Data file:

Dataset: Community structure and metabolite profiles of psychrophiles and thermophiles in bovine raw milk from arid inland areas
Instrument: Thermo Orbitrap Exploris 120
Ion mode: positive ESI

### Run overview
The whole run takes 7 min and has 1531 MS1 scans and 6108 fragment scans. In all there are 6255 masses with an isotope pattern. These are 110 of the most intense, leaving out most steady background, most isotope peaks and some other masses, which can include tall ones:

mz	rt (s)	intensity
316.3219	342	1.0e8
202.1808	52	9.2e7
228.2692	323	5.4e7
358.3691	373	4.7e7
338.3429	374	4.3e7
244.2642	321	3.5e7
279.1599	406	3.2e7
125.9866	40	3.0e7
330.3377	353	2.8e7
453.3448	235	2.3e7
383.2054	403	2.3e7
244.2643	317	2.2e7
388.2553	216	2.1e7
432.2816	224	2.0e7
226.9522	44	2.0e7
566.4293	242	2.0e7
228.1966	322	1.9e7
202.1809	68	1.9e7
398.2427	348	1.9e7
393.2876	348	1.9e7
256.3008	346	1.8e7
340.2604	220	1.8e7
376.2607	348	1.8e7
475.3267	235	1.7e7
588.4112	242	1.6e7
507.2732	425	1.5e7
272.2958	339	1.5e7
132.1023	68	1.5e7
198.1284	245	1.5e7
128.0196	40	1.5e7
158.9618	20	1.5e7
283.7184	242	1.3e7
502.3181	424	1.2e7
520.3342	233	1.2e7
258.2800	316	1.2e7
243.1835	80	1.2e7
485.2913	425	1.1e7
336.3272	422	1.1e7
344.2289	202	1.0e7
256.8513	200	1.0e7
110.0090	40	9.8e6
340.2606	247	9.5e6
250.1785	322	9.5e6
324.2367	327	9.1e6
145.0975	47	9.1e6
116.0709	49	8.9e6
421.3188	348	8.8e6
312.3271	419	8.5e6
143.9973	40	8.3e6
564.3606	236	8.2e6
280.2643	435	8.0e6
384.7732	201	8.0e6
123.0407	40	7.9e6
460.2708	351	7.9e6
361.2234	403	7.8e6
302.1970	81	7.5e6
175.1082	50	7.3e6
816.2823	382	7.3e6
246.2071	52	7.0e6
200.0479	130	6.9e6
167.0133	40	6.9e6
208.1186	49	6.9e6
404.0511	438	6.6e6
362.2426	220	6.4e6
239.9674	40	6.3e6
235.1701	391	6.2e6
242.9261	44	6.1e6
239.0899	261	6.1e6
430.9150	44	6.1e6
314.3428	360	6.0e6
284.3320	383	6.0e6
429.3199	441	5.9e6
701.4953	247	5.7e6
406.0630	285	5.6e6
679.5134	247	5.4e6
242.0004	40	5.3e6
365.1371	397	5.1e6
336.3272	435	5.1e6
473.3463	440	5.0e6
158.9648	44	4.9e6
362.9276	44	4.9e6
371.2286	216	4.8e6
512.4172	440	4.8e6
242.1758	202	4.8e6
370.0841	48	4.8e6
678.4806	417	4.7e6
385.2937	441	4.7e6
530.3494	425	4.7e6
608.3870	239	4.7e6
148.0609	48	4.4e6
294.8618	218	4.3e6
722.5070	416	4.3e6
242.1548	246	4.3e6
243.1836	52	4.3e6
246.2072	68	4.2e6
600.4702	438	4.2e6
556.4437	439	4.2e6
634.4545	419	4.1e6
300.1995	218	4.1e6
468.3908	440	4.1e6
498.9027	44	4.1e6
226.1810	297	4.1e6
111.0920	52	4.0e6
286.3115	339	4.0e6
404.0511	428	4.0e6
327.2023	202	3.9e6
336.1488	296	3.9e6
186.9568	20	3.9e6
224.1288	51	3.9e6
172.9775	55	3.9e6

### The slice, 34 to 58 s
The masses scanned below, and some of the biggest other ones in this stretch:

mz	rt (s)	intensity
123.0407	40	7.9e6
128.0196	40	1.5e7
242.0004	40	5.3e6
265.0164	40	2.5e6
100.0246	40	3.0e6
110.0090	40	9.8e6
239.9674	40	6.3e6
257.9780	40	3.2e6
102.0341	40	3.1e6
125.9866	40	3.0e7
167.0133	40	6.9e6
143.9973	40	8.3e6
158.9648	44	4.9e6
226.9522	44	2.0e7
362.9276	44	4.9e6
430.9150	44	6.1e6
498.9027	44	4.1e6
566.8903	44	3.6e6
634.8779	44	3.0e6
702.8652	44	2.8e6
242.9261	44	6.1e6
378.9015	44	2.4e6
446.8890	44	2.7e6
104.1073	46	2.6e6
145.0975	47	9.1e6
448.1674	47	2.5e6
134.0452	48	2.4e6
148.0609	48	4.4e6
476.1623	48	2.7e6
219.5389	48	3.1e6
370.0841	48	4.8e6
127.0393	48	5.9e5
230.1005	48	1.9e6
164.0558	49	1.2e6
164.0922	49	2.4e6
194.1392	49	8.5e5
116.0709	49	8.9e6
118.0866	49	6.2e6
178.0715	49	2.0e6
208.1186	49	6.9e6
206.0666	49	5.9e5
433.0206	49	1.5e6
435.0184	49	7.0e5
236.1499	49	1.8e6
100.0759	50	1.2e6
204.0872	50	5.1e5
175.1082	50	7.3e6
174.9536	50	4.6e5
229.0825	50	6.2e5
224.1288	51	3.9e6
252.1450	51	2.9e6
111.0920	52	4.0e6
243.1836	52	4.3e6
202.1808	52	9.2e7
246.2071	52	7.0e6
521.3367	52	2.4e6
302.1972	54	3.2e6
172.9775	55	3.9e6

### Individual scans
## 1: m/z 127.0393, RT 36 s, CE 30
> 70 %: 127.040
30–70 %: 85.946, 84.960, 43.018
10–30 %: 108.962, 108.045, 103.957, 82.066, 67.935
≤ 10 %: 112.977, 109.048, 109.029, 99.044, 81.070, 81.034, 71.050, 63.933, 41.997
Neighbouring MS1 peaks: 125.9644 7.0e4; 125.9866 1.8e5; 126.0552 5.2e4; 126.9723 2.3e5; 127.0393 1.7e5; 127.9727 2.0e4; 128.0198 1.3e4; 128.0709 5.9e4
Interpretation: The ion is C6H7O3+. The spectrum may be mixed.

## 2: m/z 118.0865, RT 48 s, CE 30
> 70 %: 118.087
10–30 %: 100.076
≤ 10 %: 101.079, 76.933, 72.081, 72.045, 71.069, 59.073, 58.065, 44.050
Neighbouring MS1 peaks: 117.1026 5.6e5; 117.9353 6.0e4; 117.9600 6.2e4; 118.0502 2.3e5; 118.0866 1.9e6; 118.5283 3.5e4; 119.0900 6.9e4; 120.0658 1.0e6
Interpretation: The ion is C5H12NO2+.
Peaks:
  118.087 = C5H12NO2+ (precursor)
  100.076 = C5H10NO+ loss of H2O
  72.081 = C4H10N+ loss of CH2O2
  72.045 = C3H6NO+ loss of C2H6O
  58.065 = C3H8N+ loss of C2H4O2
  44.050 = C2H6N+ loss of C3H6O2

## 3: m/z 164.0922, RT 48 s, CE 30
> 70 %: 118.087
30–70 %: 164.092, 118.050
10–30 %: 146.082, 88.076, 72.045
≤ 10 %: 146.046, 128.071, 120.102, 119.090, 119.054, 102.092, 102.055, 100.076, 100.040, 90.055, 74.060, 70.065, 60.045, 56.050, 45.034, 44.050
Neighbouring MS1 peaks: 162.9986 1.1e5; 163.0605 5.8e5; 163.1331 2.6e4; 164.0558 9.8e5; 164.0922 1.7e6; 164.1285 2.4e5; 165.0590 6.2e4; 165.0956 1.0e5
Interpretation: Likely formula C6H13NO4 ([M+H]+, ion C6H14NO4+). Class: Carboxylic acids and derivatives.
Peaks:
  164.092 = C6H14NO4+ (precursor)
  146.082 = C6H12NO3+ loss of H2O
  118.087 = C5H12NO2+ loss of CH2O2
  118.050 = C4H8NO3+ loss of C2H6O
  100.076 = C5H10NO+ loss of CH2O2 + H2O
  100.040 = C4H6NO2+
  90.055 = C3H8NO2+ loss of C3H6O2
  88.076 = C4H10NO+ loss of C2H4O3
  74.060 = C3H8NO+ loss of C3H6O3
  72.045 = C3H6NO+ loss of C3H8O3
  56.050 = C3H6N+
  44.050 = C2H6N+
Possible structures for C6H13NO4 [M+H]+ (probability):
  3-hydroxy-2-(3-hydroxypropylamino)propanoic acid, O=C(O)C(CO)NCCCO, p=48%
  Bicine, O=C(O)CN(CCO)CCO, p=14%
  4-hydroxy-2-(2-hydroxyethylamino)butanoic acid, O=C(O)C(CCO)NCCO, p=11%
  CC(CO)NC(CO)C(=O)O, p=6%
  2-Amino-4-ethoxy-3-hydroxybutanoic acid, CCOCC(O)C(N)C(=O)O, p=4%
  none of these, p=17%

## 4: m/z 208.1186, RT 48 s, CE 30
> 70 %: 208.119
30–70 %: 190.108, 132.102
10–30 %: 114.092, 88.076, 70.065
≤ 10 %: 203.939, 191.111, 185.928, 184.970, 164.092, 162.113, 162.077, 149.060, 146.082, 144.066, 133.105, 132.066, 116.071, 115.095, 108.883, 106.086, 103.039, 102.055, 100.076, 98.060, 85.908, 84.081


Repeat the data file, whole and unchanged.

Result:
Dataset: Community structure and metabolite profiles of psychrophiles and thermophiles in bovine raw milk from arid inland areas
Instrument: Thermo Orbitrap Exploris 120
Ion mode: positive ESI

### Run overview
The whole run takes 7 min and has 1531 MS1 scans and 6108 fragment scans. In all there are 6255 masses with an isotope pattern. These are 110 of the most intense, leaving out most steady background, most isotope peaks and some other masses, which can include tall ones:

mz	rt (s)	intensity
316.3219	342	1.0e8
202.1808	52	9.2e7
228.2692	323	5.4e7
358.3691	373	4.7e7
338.3429	374	4.3e7
244.2642	321	3.5e7
279.1599	406	3.2e7
125.9866	40	3.0e7
330.3377	353	2.8e7
453.3448	235	2.3e7
383.2054	403	2.3e7
244.2643	317	2.2e7
388.2553	216	2.1e7
432.2816	224	2.0e7
226.9522	44	2.0e7
566.4293	242	2.0e7
228.1966	322	1.9e7
202.1809	68	1.9e7
398.2427	348	1.9e7
393.2876	348	1.9e7
256.3008	346	1.8e7
340.2604	220	1.8e7
376.2607	348	1.8e7
475.3267	235	1.7e7
588.4112	242	1.6e7
507.2732	425	1.5e7
272.2958	339	1.5e7
132.1023	68	1.5e7
198.1284	245	1.5e7
128.0196	40	1.5e7
158.9618	20	1.5e7
283.7184	242	1.3e7
502.3181	424	1.2e7
520.3342	233	1.2e7
258.2800	316	1.2e7
243.1835	80	1.2e7
485.2913	425	1.1e7
336.3272	422	1.1e7
344.2289	202	1.0e7
256.8513	200	1.0e7
110.0090	40	9.8e6
340.2606	247	9.5e6
250.1785	322	9.5e6
324.2367	327	9.1e6
145.0975	47	9.1e6
116.0709	49	8.9e6
421.3188	348	8.8e6
312.3271	419	8.5e6
143.9973	40	8.3e6
564.3606	236	8.2e6
280.2643	435	8.0e6
384.7732	201	8.0e6
123.0407	40	7.9e6
460.2708	351	7.9e6
361.2234	403	7.8e6
302.1970	81	7.5e6
175.1082	50	7.3e6
816.2823	382	7.3e6
246.2071	52	7.0e6
200.0479	130	6.9e6
167.0133	40	6.9e6
208.1186	49	6.9e6
404.0511	438	6.6e6
362.2426	220	6.4e6
239.9674	40	6.3e6
235.1701	391	6.2e6
242.9261	44	6.1e6
239.0899	261	6.1e6
430.9150	44	6.1e6
314.3428	360	6.0e6
284.3320	383	6.0e6
429.3199	441	5.9e6
701.4953	247	5.7e6
406.0630	285	5.6e6
679.5134	247	5.4e6
242.0004	40	5.3e6
365.1371	397	5.1e6
336.3272	435	5.1e6
473.3463	440	5.0e6
158.9648	44	4.9e6
362.9276	44	4.9e6
371.2286	216	4.8e6
512.4172	440	4.8e6
242.1758	202	4.8e6
370.0841	48	4.8e6
678.4806	417	4.7e6
385.2937	441	4.7e6
530.3494	425	4.7e6
608.3870	239	4.7e6
148.0609	48	4.4e6
294.8618	218	4.3e6
722.5070	416	4.3e6
242.1548	246	4.3e6
243.1836	52	4.3e6
246.2072	68	4.2e6
600.4702	438	4.2e6
556.4437	439	4.2e6
634.4545	419	4.1e6
300.1995	218	4.1e6
468.3908	440	4.1e6
498.9027	44	4.1e6
226.1810	297	4.1e6
111.0920	52	4.0e6
286.3115	339	4.0e6
404.0511	428	4.0e6
327.2023	202	3.9e6
336.1488	296	3.9e6
186.9568	20	3.9e6
224.1288	51	3.9e6
172.9775	55	3.9e6

### The slice, 34 to 58 s
The masses scanned below, and some of the biggest other ones in this stretch:

mz	rt (s)	intensity
123.0407	40	7.9e6
128.0196	40	1.5e7
242.0004	40	5.3e6
265.0164	40	2.5e6
100.0246	40	3.0e6
110.0090	40	9.8e6
239.9674	40	6.3e6
257.9780	40	3.2e6
102.0341	40	3.1e6
125.9866	40	3.0e7
167.0133	40	6.9e6
143.9973	40	8.3e6
158.9648	44	4.9e6
226.9522	44	2.0e7
362.9276	44	4.9e6
430.9150	44	6.1e6
498.9027	44	4.1e6
566.8903	44	3.6e6
634.8779	44	3.0e6
702.8652	44	2.8e6
242.9261	44	6.1e6
378.9015	44	2.4e6
446.8890	44	2.7e6
104.1073	46	2.6e6
145.0975	47	9.1e6
448.1674	47	2.5e6
134.0452	48	2.4e6
148.0609	48	4.4e6
476.1623	48	2.7e6
219.5389	48	3.1e6
370.0841	48	4.8e6
127.0393	48	5.9e5
230.1005	48	1.9e6
164.0558	49	1.2e6
164.0922	49	2.4e6
194.1392	49	8.5e5
116.0709	49	8.9e6
118.0866	49	6.2e6
178.0715	49	2.0e6
208.1186	49	6.9e6
206.0666	49	5.9e5
433.0206	49	1.5e6
435.0184	49	7.0e5
236.1499	49	1.8e6
100.0759	50	1.2e6
204.0872	50	5.1e5
175.1082	50	7.3e6
174.9536	50	4.6e5
229.0825	50	6.2e5
224.1288	51	3.9e6
252.1450	51	2.9e6
111.0920	52	4.0e6
243.1836	52	4.3e6
202.1808	52	9.2e7
246.2071	52	7.0e6
521.3367	52	2.4e6
302.1972	54	3.2e6
172.9775	55	3.9e6

### Individual scans
## 1: m/z 127.0393, RT 36 s, CE 30
> 70 %: 127.040
30–70 %: 85.946, 84.960, 43.018
10–30 %: 108.962, 108.045, 103.957, 82.066, 67.935
≤ 10 %: 112.977, 109.048, 109.029, 99.044, 81.070, 81.034, 71.050, 63.933, 41.997
Neighbouring MS1 peaks: 125.9644 7.0e4; 125.9866 1.8e5; 126.0552 5.2e4; 126.9723 2.3e5; 127.0393 1.7e5; 127.9727 2.0e4; 128.0198 1.3e4; 128.0709 5.9e4
Interpretation: The ion is C6H7O3+. The spectrum may be mixed.

## 2: m/z 118.0865, RT 48 s, CE 30
> 70 %: 118.087
10–30 %: 100.076
≤ 10 %: 101.079, 76.933, 72.081, 72.045, 71.069, 59.073, 58.065, 44.050
Neighbouring MS1 peaks: 117.1026 5.6e5; 117.9353 6.0e4; 117.9600 6.2e4; 118.0502 2.3e5; 118.0866 1.9e6; 118.5283 3.5e4; 119.0900 6.9e4; 120.0658 1.0e6
Interpretation: The ion is C5H12NO2+.
Peaks:
  118.087 = C5H12NO2+ (precursor)
  100.076 = C5H10NO+ loss of H2O
  72.081 = C4H10N+ loss of CH2O2
  72.045 = C3H6NO+ loss of C2H6O
  58.065 = C3H8N+ loss of C2H4O2
  44.050 = C2H6N+ loss of C3H6O2

## 3: m/z 164.0922, RT 48 s, CE 30
> 70 %: 118.087
30–70 %: 164.092, 118.050
10–30 %: 146.082, 88.076, 72.045
≤ 10 %: 146.046, 128.071, 120.102, 119.090, 119.054, 102.092, 102.055, 100.076, 100.040, 90.055, 74.060, 70.065, 60.045, 56.050, 45.034, 44.050
Neighbouring MS1 peaks: 162.9986 1.1e5; 163.0605 5.8e5; 163.1331 2.6e4; 164.0558 9.8e5; 164.0922 1.7e6; 164.1285 2.4e5; 165.0590 6.2e4; 165.0956 1.0e5
Interpretation: Likely formula C6H13NO4 ([M+H]+, ion C6H14NO4+). Class: Carboxylic acids and derivatives.
Peaks:
  164.092 = C6H14NO4+ (precursor)
  146.082 = C6H12NO3+ loss of H2O
  118.087 = C5H12NO2+ loss of CH2O2
  118.050 = C4H8NO3+ loss of C2H6O
  100.076 = C5H10NO+ loss of CH2O2 + H2O
  100.040 = C4H6NO2+
  90.055 = C3H8NO2+ loss of C3H6O2
  88.076 = C4H10NO+ loss of C2H4O3
  74.060 = C3H8NO+ loss of C3H6O3
  72.045 = C3H6NO+ loss of C3H8O3
  56.050 = C3H6N+
  44.050 = C2H6N+
Possible structures for C6H13NO4 [M+H]+ (probability):
  3-hydroxy-2-(3-hydroxypropylamino)propanoic acid, O=C(O)C(CO)NCCCO, p=48%
  Bicine, O=C(O)CN(CCO)CCO, p=14%
  4-hydroxy-2-(2-hydroxyethylamino)butanoic acid, O=C(O)C(CCO)NCCO, p=11%
  CC(CO)NC(CO)C(=O)O, p=6%
  2-Amino-4-ethoxy-3-hydroxybutanoic acid, CCOCC(O)C(N)C(=O)O, p=4%
  none of these, p=17%

## 4: m/z 208.1186, RT 48 s, CE 30
> 70 %: 208.119
30–70 %: 190.108, 132.102
10–30 %: 114.092, 88.076, 70.065
≤ 10 %: 203.939, 191.111, 185.928, 184.970, 164.092, 162.113, 162.077, 149.060, 146.082, 144.066, 133.105, 132.066, 116.071, 115.095, 108.883, 106.086, 103.039, 102.055, 100.076, 98.060, 85.908, 84.081